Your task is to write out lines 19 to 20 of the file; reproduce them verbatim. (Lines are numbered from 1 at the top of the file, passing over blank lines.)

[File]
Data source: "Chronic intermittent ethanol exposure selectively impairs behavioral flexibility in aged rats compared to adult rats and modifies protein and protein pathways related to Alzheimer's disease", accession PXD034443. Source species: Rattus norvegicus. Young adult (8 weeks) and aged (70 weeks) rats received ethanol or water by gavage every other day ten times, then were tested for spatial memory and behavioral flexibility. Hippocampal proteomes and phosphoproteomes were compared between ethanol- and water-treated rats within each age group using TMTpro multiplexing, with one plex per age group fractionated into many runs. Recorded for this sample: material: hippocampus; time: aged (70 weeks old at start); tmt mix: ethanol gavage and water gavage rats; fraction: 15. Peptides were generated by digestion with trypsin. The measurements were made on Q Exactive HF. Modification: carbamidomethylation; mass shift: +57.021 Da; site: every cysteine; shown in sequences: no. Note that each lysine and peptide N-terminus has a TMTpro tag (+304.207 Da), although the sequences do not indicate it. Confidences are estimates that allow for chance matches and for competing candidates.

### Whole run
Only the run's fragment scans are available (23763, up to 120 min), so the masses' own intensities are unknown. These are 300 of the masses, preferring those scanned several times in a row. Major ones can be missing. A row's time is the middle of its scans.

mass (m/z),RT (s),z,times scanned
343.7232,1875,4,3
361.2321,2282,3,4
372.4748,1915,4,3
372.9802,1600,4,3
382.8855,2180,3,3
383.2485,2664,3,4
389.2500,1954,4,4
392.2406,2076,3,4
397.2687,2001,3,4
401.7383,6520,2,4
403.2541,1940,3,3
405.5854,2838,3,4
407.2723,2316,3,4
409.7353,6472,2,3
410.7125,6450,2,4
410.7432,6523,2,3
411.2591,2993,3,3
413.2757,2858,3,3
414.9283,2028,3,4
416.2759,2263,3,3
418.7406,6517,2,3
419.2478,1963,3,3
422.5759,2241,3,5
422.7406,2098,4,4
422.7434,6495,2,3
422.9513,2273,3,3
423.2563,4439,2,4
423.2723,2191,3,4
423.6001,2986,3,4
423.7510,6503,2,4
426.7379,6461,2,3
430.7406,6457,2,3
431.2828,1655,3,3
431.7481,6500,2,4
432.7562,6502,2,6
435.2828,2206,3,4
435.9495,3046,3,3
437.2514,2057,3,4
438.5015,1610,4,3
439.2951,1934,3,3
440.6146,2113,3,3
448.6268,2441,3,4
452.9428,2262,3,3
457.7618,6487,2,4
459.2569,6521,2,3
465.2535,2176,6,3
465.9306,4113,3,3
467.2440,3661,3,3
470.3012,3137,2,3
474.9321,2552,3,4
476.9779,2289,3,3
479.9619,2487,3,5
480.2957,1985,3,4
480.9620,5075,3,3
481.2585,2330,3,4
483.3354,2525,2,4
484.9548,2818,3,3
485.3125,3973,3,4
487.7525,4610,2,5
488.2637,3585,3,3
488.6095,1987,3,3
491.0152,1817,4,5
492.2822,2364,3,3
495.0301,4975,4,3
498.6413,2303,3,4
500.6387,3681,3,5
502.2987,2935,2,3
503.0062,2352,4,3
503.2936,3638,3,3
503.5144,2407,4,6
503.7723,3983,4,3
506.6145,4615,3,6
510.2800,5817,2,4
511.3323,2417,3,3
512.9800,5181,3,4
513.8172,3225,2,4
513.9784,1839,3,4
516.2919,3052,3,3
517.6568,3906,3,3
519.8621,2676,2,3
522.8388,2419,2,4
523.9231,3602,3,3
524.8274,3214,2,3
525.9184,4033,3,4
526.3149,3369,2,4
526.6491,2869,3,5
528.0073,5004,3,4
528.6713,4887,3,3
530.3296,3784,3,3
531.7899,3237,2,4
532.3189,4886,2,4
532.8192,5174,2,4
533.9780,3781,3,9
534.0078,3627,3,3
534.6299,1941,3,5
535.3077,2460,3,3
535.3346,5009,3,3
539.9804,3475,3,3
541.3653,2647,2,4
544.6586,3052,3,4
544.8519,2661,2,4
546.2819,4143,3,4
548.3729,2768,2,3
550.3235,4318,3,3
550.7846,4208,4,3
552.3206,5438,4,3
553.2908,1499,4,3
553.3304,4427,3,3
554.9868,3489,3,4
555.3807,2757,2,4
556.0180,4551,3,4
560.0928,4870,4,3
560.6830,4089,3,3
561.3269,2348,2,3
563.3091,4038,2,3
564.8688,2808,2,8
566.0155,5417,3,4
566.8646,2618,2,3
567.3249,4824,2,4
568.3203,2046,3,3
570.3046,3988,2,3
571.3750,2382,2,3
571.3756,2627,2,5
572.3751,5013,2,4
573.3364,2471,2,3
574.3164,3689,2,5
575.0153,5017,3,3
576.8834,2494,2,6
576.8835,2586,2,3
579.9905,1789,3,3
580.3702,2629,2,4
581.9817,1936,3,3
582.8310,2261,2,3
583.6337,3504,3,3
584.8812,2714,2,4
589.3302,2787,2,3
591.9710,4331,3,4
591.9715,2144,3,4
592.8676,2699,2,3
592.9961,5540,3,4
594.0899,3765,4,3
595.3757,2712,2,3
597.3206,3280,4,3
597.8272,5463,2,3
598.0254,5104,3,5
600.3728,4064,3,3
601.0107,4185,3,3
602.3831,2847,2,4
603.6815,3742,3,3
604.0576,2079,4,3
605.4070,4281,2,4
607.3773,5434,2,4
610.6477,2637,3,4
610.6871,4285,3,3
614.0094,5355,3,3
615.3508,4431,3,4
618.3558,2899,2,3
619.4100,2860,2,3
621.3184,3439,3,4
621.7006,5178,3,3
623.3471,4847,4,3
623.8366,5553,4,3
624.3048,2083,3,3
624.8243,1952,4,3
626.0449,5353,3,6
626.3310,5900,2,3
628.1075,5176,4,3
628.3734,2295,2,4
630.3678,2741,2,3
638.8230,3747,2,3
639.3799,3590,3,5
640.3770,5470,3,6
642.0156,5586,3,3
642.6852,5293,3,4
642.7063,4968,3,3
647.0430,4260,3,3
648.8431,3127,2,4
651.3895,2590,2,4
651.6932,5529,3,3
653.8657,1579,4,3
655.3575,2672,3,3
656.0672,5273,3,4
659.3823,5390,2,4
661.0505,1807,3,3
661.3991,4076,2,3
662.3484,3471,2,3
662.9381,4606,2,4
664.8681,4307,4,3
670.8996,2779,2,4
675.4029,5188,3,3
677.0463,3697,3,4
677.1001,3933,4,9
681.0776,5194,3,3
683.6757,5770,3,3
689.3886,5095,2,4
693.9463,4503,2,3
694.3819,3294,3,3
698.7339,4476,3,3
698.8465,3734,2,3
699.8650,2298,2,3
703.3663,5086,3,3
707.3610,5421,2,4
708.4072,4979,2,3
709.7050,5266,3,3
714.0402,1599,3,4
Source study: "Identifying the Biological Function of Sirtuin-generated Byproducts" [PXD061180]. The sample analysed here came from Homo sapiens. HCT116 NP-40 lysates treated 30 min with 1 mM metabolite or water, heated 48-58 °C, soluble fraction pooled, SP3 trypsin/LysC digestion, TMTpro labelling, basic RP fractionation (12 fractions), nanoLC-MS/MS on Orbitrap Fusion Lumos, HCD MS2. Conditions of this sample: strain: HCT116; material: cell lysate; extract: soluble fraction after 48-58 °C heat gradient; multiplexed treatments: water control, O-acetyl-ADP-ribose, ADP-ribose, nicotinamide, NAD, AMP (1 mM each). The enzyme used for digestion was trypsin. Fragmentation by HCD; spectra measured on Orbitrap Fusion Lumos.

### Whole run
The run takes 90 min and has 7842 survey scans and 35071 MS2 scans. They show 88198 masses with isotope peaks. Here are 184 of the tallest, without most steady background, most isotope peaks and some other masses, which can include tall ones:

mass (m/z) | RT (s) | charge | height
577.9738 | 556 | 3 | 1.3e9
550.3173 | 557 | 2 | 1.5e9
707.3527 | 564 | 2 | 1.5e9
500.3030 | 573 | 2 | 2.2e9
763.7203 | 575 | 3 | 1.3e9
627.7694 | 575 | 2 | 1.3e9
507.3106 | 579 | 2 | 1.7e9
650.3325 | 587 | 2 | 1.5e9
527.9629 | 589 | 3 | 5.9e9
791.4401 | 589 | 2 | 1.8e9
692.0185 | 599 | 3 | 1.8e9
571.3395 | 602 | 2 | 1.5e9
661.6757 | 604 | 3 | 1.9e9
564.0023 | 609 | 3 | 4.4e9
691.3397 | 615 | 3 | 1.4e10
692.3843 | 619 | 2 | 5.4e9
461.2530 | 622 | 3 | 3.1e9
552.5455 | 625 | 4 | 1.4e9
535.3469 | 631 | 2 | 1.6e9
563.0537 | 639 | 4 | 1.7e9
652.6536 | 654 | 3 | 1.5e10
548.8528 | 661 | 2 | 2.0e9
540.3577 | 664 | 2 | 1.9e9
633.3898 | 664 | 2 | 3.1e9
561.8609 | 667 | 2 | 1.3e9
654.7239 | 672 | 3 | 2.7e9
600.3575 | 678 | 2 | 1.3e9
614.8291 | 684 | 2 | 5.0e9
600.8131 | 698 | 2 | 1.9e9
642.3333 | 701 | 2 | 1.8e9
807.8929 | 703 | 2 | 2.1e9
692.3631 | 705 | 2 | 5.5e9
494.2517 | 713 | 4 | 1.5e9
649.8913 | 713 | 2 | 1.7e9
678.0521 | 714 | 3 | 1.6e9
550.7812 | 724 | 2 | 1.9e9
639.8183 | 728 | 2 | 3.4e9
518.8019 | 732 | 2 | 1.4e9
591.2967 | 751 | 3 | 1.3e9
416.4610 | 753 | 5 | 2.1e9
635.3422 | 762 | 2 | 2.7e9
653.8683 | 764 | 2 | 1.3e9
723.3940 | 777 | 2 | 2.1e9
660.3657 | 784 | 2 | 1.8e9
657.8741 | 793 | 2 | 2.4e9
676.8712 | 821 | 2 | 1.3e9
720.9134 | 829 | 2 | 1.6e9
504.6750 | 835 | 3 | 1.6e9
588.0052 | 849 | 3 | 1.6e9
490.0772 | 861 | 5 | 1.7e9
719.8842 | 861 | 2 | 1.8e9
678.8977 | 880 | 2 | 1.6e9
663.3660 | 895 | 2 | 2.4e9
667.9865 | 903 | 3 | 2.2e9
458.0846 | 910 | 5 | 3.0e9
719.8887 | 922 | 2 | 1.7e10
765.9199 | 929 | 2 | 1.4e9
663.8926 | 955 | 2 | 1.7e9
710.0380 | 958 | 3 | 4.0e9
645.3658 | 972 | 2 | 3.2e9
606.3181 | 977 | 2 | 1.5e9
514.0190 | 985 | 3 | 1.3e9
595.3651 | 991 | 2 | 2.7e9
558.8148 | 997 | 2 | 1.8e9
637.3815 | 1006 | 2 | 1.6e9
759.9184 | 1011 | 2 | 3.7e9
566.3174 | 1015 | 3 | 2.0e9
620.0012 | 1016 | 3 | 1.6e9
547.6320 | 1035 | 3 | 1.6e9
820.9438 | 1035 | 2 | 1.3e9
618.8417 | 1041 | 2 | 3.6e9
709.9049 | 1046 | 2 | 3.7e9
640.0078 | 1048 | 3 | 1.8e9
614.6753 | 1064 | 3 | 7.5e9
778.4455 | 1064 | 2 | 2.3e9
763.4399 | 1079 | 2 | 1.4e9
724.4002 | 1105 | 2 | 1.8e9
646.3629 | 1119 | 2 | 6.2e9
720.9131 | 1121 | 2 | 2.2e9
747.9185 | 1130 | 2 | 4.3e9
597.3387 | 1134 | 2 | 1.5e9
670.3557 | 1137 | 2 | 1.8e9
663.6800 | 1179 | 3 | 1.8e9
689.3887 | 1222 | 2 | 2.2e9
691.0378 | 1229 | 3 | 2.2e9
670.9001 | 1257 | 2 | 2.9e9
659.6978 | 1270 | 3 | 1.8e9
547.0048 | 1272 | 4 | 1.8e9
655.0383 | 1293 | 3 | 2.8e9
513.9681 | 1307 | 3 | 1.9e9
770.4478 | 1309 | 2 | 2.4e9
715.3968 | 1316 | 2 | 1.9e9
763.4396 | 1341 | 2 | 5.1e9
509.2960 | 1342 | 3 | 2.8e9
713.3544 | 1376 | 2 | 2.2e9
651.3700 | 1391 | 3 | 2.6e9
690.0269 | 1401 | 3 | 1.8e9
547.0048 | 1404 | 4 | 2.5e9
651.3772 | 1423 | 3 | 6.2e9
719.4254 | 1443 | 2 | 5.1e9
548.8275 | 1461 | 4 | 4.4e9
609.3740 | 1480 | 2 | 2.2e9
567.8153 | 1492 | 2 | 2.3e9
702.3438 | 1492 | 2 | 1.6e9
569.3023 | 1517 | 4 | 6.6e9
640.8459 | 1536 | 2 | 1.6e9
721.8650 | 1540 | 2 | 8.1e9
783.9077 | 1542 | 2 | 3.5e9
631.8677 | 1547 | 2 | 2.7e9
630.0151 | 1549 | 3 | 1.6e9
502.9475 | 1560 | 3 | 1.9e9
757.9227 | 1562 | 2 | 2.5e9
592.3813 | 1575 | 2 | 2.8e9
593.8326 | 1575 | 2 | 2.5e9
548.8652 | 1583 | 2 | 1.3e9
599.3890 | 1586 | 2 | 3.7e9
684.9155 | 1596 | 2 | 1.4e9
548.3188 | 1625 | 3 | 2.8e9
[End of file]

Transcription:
410.7125,6450,2,4
410.7432,6523,2,3